The SABC has blamed losses in the past financial year on events of national interest that were not budgeted for.
These were events that did not generate financial returns, the public broadcaster told Parliament’s communications committee on Tuesday.
Communications Minister Faith Muthambi was supposed to have led the presentation, but she had an engagement in Soshanguve, MPs heard. Deputy Minister Stella Ndabeni-Abrahams was present.
SABC acting CEO James Aguma said elections were part of the reason for the loss.
“For elections, we asked for funding of R32m. We got zero, and we funded it out of our reserves. So these factors are what led to a drop in cash,” he said.
For the 2015/16 financial year, the SABC reported a loss of R411m, and had R881m in cash.
Aguma encouraged the committee to look at the positive, rather than the negative. He said their assets at the end of the year outweighed revenue.
Other events of national interests included funerals of prominent South Africans, which were not budgeted for. Investment in broadcasting sports events also yielded negative returns, he said.
‘SABC not a normal broadcaster’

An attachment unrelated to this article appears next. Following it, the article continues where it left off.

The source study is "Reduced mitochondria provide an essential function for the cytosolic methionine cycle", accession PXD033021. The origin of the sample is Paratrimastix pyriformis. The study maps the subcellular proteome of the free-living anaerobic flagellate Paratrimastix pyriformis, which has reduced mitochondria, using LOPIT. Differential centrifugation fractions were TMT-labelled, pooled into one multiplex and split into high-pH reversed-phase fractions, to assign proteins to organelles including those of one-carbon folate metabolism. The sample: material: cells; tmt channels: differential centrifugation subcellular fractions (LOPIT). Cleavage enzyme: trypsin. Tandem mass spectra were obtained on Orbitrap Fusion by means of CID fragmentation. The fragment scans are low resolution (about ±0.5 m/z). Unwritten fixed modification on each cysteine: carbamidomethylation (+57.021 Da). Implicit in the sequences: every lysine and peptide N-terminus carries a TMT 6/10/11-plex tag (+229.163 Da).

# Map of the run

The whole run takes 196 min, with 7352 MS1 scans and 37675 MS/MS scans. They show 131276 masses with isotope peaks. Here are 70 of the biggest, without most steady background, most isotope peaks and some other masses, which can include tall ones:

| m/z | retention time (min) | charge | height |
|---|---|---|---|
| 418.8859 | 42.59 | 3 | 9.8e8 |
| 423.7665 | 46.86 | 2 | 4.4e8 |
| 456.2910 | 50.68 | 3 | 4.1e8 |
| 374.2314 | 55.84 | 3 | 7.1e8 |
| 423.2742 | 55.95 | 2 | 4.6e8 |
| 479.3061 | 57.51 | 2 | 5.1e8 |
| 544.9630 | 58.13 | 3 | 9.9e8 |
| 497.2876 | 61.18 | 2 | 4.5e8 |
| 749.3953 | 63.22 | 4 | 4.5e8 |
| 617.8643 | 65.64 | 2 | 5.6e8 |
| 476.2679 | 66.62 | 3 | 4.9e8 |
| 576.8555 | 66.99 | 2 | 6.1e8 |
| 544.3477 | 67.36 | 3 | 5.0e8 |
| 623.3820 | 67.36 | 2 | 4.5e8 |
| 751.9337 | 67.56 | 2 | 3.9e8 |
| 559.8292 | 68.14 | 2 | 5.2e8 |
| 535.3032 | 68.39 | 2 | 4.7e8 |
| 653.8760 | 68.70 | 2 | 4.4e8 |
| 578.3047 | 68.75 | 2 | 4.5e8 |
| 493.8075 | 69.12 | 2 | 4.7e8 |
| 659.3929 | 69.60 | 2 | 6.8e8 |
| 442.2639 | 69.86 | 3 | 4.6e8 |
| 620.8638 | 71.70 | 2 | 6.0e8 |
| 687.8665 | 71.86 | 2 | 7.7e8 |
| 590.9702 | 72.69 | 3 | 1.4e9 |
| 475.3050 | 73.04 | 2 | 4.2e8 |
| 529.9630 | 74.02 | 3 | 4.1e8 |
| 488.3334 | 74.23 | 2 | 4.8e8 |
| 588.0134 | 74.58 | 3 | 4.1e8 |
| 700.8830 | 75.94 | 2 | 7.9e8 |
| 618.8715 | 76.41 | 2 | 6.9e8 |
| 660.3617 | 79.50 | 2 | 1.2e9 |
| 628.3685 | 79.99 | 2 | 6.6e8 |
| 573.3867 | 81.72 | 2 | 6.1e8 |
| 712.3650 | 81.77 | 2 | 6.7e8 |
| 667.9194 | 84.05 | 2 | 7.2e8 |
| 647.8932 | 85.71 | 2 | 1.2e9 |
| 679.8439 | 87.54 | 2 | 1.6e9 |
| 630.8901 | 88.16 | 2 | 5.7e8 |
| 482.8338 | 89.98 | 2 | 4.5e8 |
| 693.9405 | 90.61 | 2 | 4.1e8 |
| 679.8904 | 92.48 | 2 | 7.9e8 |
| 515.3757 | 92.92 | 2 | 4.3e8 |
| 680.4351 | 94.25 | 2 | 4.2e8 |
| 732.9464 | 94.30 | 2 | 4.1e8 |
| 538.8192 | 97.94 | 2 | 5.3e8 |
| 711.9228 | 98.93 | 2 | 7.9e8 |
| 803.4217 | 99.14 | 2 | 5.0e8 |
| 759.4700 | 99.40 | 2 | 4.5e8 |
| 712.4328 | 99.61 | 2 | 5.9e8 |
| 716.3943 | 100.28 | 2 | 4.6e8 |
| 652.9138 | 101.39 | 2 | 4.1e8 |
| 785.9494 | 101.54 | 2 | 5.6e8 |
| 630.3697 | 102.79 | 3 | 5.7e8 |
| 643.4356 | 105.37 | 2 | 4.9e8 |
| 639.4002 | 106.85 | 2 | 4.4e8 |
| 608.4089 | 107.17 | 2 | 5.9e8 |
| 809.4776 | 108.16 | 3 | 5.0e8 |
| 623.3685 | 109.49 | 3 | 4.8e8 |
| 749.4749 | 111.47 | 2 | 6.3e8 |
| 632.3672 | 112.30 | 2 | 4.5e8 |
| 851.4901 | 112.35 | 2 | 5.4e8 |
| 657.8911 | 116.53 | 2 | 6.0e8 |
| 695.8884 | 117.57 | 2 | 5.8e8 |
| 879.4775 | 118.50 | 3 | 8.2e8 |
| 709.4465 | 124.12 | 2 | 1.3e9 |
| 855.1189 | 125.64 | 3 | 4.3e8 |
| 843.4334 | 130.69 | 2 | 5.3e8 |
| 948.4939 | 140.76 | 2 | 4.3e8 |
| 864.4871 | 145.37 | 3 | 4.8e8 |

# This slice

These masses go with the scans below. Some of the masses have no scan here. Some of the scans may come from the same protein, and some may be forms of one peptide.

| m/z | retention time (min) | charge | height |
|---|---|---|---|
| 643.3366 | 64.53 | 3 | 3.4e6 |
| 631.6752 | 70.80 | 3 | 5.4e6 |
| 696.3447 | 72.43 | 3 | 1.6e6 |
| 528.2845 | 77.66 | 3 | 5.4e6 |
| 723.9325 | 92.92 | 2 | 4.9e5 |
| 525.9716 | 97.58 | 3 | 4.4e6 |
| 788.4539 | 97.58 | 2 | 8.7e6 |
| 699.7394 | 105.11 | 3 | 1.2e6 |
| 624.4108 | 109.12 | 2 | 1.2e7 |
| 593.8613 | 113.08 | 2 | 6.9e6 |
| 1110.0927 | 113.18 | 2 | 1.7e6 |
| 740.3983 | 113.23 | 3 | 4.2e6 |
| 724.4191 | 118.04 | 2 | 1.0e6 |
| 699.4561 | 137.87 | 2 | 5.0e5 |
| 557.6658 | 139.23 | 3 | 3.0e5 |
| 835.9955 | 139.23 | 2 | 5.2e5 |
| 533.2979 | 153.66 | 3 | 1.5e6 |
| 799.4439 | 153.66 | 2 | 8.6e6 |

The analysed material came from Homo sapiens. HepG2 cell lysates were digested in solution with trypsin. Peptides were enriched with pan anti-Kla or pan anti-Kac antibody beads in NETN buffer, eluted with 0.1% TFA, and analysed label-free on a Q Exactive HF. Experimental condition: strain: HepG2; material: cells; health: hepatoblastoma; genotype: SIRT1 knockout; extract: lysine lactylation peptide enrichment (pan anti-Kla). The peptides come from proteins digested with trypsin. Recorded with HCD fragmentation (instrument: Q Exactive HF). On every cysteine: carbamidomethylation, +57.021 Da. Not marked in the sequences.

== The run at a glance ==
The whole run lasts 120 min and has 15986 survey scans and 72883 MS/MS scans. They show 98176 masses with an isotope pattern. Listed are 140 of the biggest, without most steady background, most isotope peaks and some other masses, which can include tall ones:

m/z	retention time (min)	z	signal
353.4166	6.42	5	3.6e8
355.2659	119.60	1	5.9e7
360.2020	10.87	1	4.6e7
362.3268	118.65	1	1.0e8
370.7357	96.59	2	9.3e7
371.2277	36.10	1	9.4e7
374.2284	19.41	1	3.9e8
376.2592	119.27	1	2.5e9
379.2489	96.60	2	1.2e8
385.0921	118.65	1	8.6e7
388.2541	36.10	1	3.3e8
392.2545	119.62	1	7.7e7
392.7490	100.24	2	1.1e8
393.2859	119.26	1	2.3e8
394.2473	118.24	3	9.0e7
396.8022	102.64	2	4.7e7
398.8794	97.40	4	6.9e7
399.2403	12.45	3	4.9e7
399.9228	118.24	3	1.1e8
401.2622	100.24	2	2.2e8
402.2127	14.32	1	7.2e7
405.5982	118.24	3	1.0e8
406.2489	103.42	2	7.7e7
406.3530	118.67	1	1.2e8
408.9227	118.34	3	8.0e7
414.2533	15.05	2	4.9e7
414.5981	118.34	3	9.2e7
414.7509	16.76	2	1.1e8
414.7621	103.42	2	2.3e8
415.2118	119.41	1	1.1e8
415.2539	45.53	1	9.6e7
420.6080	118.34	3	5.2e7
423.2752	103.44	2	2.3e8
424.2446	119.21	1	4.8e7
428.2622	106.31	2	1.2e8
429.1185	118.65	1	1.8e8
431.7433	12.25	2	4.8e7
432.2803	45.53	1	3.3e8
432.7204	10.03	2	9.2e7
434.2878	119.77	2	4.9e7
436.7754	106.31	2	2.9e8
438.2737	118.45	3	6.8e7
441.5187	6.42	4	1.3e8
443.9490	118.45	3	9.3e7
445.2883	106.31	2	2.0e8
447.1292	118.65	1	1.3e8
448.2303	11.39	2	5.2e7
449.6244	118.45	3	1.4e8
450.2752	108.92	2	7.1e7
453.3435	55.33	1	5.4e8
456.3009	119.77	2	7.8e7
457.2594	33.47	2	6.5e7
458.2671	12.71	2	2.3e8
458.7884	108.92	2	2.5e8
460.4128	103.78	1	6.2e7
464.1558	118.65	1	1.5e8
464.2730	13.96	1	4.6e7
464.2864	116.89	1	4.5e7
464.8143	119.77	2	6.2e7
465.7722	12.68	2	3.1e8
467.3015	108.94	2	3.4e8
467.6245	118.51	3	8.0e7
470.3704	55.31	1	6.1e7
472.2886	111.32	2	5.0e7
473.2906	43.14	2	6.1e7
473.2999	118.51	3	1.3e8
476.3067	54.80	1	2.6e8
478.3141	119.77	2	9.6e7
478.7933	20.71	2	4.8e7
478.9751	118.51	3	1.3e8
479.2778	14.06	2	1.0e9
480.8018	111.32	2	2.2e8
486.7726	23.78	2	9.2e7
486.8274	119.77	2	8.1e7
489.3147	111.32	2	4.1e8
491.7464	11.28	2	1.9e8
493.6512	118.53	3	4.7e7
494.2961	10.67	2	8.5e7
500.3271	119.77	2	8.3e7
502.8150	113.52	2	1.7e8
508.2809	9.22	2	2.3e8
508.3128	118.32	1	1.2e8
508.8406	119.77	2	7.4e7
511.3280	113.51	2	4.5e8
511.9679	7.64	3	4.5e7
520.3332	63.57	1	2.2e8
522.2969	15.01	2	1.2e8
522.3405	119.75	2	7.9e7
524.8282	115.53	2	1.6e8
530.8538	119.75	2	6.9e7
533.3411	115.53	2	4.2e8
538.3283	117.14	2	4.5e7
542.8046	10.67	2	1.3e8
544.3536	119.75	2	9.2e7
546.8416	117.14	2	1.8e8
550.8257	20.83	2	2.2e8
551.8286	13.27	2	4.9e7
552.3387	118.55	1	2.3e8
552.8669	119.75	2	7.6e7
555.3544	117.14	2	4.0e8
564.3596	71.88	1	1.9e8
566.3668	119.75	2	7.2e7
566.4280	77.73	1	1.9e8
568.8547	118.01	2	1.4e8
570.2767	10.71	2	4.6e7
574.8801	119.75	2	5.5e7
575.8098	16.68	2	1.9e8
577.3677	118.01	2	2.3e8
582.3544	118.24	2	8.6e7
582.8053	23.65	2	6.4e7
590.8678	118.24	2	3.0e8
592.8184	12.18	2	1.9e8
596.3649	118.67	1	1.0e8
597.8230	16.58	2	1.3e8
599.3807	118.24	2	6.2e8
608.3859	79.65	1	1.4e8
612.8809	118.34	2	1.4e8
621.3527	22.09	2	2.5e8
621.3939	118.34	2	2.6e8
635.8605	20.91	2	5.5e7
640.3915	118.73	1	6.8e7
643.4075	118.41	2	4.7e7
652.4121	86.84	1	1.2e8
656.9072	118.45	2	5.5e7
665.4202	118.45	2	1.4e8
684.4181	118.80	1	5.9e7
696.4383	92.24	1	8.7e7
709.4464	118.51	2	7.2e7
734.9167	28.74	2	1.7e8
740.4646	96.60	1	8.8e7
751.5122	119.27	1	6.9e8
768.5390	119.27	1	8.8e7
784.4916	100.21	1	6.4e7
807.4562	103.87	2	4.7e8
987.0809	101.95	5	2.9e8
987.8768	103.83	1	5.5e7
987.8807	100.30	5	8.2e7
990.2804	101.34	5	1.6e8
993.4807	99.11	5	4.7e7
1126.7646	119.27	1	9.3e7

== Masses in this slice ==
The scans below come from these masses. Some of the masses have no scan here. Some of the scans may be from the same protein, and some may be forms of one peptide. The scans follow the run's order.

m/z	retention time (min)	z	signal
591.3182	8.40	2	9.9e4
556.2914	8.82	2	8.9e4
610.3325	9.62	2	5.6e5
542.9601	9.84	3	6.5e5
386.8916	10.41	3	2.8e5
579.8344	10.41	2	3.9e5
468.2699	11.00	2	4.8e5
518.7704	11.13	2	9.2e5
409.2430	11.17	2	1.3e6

However, the social returns of these events could not be calculated in numbers, Aguma told the committee.
The global economic slowdown had also affected the broadcaster. The “exorbitant cost of sports rights, cost of employment and net income tax payment” led to a decrease in cash flow from R1bn in 2015, to R881m in 2016.
If the SABC was judged economically, it had made a loss, he said. But the social returns, he insisted, were “immeasurable”.
For example, for a sports event like the Comrades Marathon, they had to send 80 staff members to ensure it was broadcast in all official languages.
News cost the SABC R876m, sports rights R573m, and production costs amounted to R187m.
Aguma encouraged the committee to look at the loss in context.
“The SABC is not a normal broadcaster. It’s got to balance developmental needs and also in certain cases make sure that these needs are funded.
“Making services available in all official languages, at times we need to be judged or understood in that context.”